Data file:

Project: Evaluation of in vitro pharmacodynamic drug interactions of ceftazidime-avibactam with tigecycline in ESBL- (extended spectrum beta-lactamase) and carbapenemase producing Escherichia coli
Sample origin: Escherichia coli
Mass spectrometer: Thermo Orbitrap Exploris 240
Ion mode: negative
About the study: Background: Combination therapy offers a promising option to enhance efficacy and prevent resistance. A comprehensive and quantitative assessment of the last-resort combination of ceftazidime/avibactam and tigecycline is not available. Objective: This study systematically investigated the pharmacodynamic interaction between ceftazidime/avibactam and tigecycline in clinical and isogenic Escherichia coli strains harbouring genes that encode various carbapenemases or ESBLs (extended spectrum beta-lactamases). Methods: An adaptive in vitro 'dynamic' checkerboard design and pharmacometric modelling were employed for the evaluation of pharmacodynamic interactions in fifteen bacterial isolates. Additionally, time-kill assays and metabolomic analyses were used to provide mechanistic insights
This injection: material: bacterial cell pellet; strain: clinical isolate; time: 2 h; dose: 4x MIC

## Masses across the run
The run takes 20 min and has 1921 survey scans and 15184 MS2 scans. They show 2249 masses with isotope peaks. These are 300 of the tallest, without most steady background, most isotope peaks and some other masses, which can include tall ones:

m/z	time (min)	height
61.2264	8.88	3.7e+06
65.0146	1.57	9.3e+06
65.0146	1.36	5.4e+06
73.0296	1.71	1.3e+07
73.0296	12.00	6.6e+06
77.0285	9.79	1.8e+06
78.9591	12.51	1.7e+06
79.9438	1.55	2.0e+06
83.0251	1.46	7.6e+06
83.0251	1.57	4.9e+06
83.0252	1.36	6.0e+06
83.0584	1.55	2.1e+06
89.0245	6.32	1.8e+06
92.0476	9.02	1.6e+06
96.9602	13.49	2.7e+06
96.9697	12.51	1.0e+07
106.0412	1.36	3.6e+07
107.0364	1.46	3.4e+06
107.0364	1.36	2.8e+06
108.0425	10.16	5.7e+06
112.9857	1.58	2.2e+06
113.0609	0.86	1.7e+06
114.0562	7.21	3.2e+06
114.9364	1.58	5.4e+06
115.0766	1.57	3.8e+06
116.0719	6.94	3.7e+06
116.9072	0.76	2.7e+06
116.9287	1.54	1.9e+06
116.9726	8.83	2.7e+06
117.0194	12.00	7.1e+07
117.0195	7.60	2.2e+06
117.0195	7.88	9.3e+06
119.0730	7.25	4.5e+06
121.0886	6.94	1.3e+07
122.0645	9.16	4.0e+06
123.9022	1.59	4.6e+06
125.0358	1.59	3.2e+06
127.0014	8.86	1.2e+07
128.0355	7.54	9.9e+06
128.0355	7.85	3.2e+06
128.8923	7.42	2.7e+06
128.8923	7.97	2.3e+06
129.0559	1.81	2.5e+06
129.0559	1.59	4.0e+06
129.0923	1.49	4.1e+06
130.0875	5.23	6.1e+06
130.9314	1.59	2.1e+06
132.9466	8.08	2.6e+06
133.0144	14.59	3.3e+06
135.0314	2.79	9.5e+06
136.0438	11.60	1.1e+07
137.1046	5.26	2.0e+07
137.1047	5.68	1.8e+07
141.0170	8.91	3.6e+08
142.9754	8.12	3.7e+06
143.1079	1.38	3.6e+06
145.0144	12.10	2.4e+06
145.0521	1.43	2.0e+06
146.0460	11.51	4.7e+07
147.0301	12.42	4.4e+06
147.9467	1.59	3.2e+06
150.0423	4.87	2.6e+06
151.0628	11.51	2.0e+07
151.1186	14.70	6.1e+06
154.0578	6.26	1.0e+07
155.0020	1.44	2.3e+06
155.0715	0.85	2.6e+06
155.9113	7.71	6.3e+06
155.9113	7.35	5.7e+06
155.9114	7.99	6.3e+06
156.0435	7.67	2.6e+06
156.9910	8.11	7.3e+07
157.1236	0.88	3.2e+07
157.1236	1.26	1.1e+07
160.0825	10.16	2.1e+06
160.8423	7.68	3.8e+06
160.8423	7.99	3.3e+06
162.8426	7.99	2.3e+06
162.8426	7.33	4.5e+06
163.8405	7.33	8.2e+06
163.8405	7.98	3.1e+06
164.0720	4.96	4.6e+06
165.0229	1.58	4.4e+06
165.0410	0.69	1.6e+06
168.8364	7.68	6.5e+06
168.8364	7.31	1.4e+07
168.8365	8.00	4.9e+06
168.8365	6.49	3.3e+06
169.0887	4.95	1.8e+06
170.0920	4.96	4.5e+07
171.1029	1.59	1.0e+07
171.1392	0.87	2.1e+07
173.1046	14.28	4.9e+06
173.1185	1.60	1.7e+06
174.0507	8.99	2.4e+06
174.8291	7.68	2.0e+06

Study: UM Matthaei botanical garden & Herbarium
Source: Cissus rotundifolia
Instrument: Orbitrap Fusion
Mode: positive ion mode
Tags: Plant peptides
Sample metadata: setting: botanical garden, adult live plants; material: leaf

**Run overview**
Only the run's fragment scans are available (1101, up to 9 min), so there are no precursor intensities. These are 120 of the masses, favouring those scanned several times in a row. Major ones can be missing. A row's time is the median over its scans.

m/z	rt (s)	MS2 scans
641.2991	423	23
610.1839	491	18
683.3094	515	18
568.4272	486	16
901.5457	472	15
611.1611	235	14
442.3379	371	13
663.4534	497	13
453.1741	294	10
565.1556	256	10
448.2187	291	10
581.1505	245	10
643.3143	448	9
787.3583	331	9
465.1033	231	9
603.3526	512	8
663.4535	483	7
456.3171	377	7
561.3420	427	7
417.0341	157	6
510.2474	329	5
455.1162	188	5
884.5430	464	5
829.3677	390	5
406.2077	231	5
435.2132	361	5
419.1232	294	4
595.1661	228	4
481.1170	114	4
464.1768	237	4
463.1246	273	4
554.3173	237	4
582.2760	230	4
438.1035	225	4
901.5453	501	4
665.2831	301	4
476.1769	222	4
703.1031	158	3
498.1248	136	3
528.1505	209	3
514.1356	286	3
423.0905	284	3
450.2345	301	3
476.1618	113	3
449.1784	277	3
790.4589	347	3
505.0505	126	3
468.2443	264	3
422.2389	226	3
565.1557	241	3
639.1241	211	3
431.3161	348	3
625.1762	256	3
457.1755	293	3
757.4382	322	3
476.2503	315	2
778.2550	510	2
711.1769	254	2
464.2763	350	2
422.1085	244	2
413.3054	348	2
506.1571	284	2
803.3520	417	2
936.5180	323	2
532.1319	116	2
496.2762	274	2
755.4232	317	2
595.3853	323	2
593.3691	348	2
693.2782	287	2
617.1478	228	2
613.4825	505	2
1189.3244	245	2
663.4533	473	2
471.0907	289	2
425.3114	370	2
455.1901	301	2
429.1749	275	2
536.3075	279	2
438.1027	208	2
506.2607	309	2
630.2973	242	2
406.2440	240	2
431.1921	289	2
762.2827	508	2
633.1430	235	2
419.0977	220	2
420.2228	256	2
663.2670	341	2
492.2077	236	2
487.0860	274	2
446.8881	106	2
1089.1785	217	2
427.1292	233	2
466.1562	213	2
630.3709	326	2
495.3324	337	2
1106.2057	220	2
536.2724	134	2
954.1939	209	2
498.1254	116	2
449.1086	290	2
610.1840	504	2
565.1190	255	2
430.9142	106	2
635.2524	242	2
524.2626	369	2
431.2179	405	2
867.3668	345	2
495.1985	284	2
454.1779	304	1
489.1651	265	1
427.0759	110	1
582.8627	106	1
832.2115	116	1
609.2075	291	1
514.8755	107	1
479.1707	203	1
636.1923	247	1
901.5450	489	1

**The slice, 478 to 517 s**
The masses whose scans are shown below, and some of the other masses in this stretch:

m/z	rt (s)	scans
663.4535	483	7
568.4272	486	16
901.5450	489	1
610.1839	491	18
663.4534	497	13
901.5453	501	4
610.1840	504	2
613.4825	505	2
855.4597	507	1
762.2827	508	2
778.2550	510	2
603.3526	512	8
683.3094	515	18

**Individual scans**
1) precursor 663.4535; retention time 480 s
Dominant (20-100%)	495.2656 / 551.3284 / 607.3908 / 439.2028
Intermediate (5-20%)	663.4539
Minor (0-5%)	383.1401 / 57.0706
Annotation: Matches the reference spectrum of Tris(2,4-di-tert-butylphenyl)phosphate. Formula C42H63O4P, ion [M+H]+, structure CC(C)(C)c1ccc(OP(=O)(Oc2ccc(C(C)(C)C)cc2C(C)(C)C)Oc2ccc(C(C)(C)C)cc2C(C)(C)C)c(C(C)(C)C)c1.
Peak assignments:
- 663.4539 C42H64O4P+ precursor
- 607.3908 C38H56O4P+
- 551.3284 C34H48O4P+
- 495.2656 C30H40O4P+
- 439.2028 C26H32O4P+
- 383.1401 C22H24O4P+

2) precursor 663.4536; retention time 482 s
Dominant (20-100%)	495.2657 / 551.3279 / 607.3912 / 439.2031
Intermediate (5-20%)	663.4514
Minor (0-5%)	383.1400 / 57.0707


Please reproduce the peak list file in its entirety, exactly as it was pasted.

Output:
Project: Evaluation of in vitro pharmacodynamic drug interactions of ceftazidime-avibactam with tigecycline in ESBL- (extended spectrum beta-lactamase) and carbapenemase producing Escherichia coli
Sample origin: Escherichia coli
Mass spectrometer: Thermo Orbitrap Exploris 240
Ion mode: negative
About the study: Background: Combination therapy offers a promising option to enhance efficacy and prevent resistance. A comprehensive and quantitative assessment of the last-resort combination of ceftazidime/avibactam and tigecycline is not available. Objective: This study systematically investigated the pharmacodynamic interaction between ceftazidime/avibactam and tigecycline in clinical and isogenic Escherichia coli strains harbouring genes that encode various carbapenemases or ESBLs (extended spectrum beta-lactamases). Methods: An adaptive in vitro 'dynamic' checkerboard design and pharmacometric modelling were employed for the evaluation of pharmacodynamic interactions in fifteen bacterial isolates. Additionally, time-kill assays and metabolomic analyses were used to provide mechanistic insights
This injection: material: bacterial cell pellet; strain: clinical isolate; time: 2 h; dose: 4x MIC

## Masses across the run
The run takes 20 min and has 1921 survey scans and 15184 MS2 scans. They show 2249 masses with isotope peaks. These are 300 of the tallest, without most steady background, most isotope peaks and some other masses, which can include tall ones:

m/z	time (min)	height
61.2264	8.88	3.7e+06
65.0146	1.57	9.3e+06
65.0146	1.36	5.4e+06
73.0296	1.71	1.3e+07
73.0296	12.00	6.6e+06
77.0285	9.79	1.8e+06
78.9591	12.51	1.7e+06
79.9438	1.55	2.0e+06
83.0251	1.46	7.6e+06
83.0251	1.57	4.9e+06
83.0252	1.36	6.0e+06
83.0584	1.55	2.1e+06
89.0245	6.32	1.8e+06
92.0476	9.02	1.6e+06
96.9602	13.49	2.7e+06
96.9697	12.51	1.0e+07
106.0412	1.36	3.6e+07
107.0364	1.46	3.4e+06
107.0364	1.36	2.8e+06
108.0425	10.16	5.7e+06
112.9857	1.58	2.2e+06
113.0609	0.86	1.7e+06
114.0562	7.21	3.2e+06
114.9364	1.58	5.4e+06
115.0766	1.57	3.8e+06
116.0719	6.94	3.7e+06
116.9072	0.76	2.7e+06
116.9287	1.54	1.9e+06
116.9726	8.83	2.7e+06
117.0194	12.00	7.1e+07
117.0195	7.60	2.2e+06
117.0195	7.88	9.3e+06
119.0730	7.25	4.5e+06
121.0886	6.94	1.3e+07
122.0645	9.16	4.0e+06
123.9022	1.59	4.6e+06
125.0358	1.59	3.2e+06
127.0014	8.86	1.2e+07
128.0355	7.54	9.9e+06
128.0355	7.85	3.2e+06
128.8923	7.42	2.7e+06
128.8923	7.97	2.3e+06
129.0559	1.81	2.5e+06
129.0559	1.59	4.0e+06
129.0923	1.49	4.1e+06
130.0875	5.23	6.1e+06
130.9314	1.59	2.1e+06
132.9466	8.08	2.6e+06
133.0144	14.59	3.3e+06
135.0314	2.79	9.5e+06
136.0438	11.60	1.1e+07
137.1046	5.26	2.0e+07
137.1047	5.68	1.8e+07
141.0170	8.91	3.6e+08
142.9754	8.12	3.7e+06
143.1079	1.38	3.6e+06
145.0144	12.10	2.4e+06
145.0521	1.43	2.0e+06
146.0460	11.51	4.7e+07
147.0301	12.42	4.4e+06
147.9467	1.59	3.2e+06
150.0423	4.87	2.6e+06
151.0628	11.51	2.0e+07
151.1186	14.70	6.1e+06
154.0578	6.26	1.0e+07
155.0020	1.44	2.3e+06
155.0715	0.85	2.6e+06
155.9113	7.71	6.3e+06
155.9113	7.35	5.7e+06
155.9114	7.99	6.3e+06
156.0435	7.67	2.6e+06
156.9910	8.11	7.3e+07
157.1236	0.88	3.2e+07
157.1236	1.26	1.1e+07
160.0825	10.16	2.1e+06
160.8423	7.68	3.8e+06
160.8423	7.99	3.3e+06
162.8426	7.99	2.3e+06
162.8426	7.33	4.5e+06
163.8405	7.33	8.2e+06
163.8405	7.98	3.1e+06
164.0720	4.96	4.6e+06
165.0229	1.58	4.4e+06
165.0410	0.69	1.6e+06
168.8364	7.68	6.5e+06
168.8364	7.31	1.4e+07
168.8365	8.00	4.9e+06
168.8365	6.49	3.3e+06
169.0887	4.95	1.8e+06
170.0920	4.96	4.5e+07
171.1029	1.59	1.0e+07
171.1392	0.87	2.1e+07
173.1046	14.28	4.9e+06
173.1185	1.60	1.7e+06
174.0507	8.99	2.4e+06
174.8291	7.68	2.0e+06

Study: UM Matthaei botanical garden & Herbarium
Source: Cissus rotundifolia
Instrument: Orbitrap Fusion
Mode: positive ion mode
Tags: Plant peptides
Sample metadata: setting: botanical garden, adult live plants; material: leaf

**Run overview**
Only the run's fragment scans are available (1101, up to 9 min), so there are no precursor intensities. These are 120 of the masses, favouring those scanned several times in a row. Major ones can be missing. A row's time is the median over its scans.

m/z	rt (s)	MS2 scans
641.2991	423	23
610.1839	491	18
683.3094	515	18
568.4272	486	16
901.5457	472	15
611.1611	235	14
442.3379	371	13
663.4534	497	13
453.1741	294	10
565.1556	256	10
448.2187	291	10
581.1505	245	10
643.3143	448	9
787.3583	331	9
465.1033	231	9
603.3526	512	8
663.4535	483	7
456.3171	377	7
561.3420	427	7
417.0341	157	6
510.2474	329	5
455.1162	188	5
884.5430	464	5
829.3677	390	5
406.2077	231	5
435.2132	361	5
419.1232	294	4
595.1661	228	4
481.1170	114	4
464.1768	237	4
463.1246	273	4
554.3173	237	4
582.2760	230	4
438.1035	225	4
901.5453	501	4
665.2831	301	4
476.1769	222	4
703.1031	158	3
498.1248	136	3
528.1505	209	3
514.1356	286	3
423.0905	284	3
450.2345	301	3
476.1618	113	3
449.1784	277	3
790.4589	347	3
505.0505	126	3
468.2443	264	3
422.2389	226	3
565.1557	241	3
639.1241	211	3
431.3161	348	3
625.1762	256	3
457.1755	293	3
757.4382	322	3
476.2503	315	2
778.2550	510	2
711.1769	254	2
464.2763	350	2
422.1085	244	2
413.3054	348	2
506.1571	284	2
803.3520	417	2
936.5180	323	2
532.1319	116	2
496.2762	274	2
755.4232	317	2
595.3853	323	2
593.3691	348	2
693.2782	287	2
617.1478	228	2
613.4825	505	2
1189.3244	245	2
663.4533	473	2
471.0907	289	2
425.3114	370	2
455.1901	301	2
429.1749	275	2
536.3075	279	2
438.1027	208	2
506.2607	309	2
630.2973	242	2
406.2440	240	2
431.1921	289	2
762.2827	508	2
633.1430	235	2
419.0977	220	2
420.2228	256	2
663.2670	341	2
492.2077	236	2
487.0860	274	2
446.8881	106	2
1089.1785	217	2
427.1292	233	2
466.1562	213	2
630.3709	326	2
495.3324	337	2
1106.2057	220	2
536.2724	134	2
954.1939	209	2
498.1254	116	2
449.1086	290	2
610.1840	504	2
565.1190	255	2
430.9142	106	2
635.2524	242	2
524.2626	369	2
431.2179	405	2
867.3668	345	2
495.1985	284	2
454.1779	304	1
489.1651	265	1
427.0759	110	1
582.8627	106	1
832.2115	116	1
609.2075	291	1
514.8755	107	1
479.1707	203	1
636.1923	247	1
901.5450	489	1

**The slice, 478 to 517 s**
The masses whose scans are shown below, and some of the other masses in this stretch:

m/z	rt (s)	scans
663.4535	483	7
568.4272	486	16
901.5450	489	1
610.1839	491	18
663.4534	497	13
901.5453	501	4
610.1840	504	2
613.4825	505	2
855.4597	507	1
762.2827	508	2
778.2550	510	2
603.3526	512	8
683.3094	515	18

**Individual scans**
1) precursor 663.4535; retention time 480 s
Dominant (20-100%)	495.2656 / 551.3284 / 607.3908 / 439.2028
Intermediate (5-20%)	663.4539
Minor (0-5%)	383.1401 / 57.0706
Annotation: Matches the reference spectrum of Tris(2,4-di-tert-butylphenyl)phosphate. Formula C42H63O4P, ion [M+H]+, structure CC(C)(C)c1ccc(OP(=O)(Oc2ccc(C(C)(C)C)cc2C(C)(C)C)Oc2ccc(C(C)(C)C)cc2C(C)(C)C)c(C(C)(C)C)c1.
Peak assignments:
- 663.4539 C42H64O4P+ precursor
- 607.3908 C38H56O4P+
- 551.3284 C34H48O4P+
- 495.2656 C30H40O4P+
- 439.2028 C26H32O4P+
- 383.1401 C22H24O4P+

2) precursor 663.4536; retention time 482 s
Dominant (20-100%)	495.2657 / 551.3279 / 607.3912 / 439.2031
Intermediate (5-20%)	663.4514
Minor (0-5%)	383.1400 / 57.0707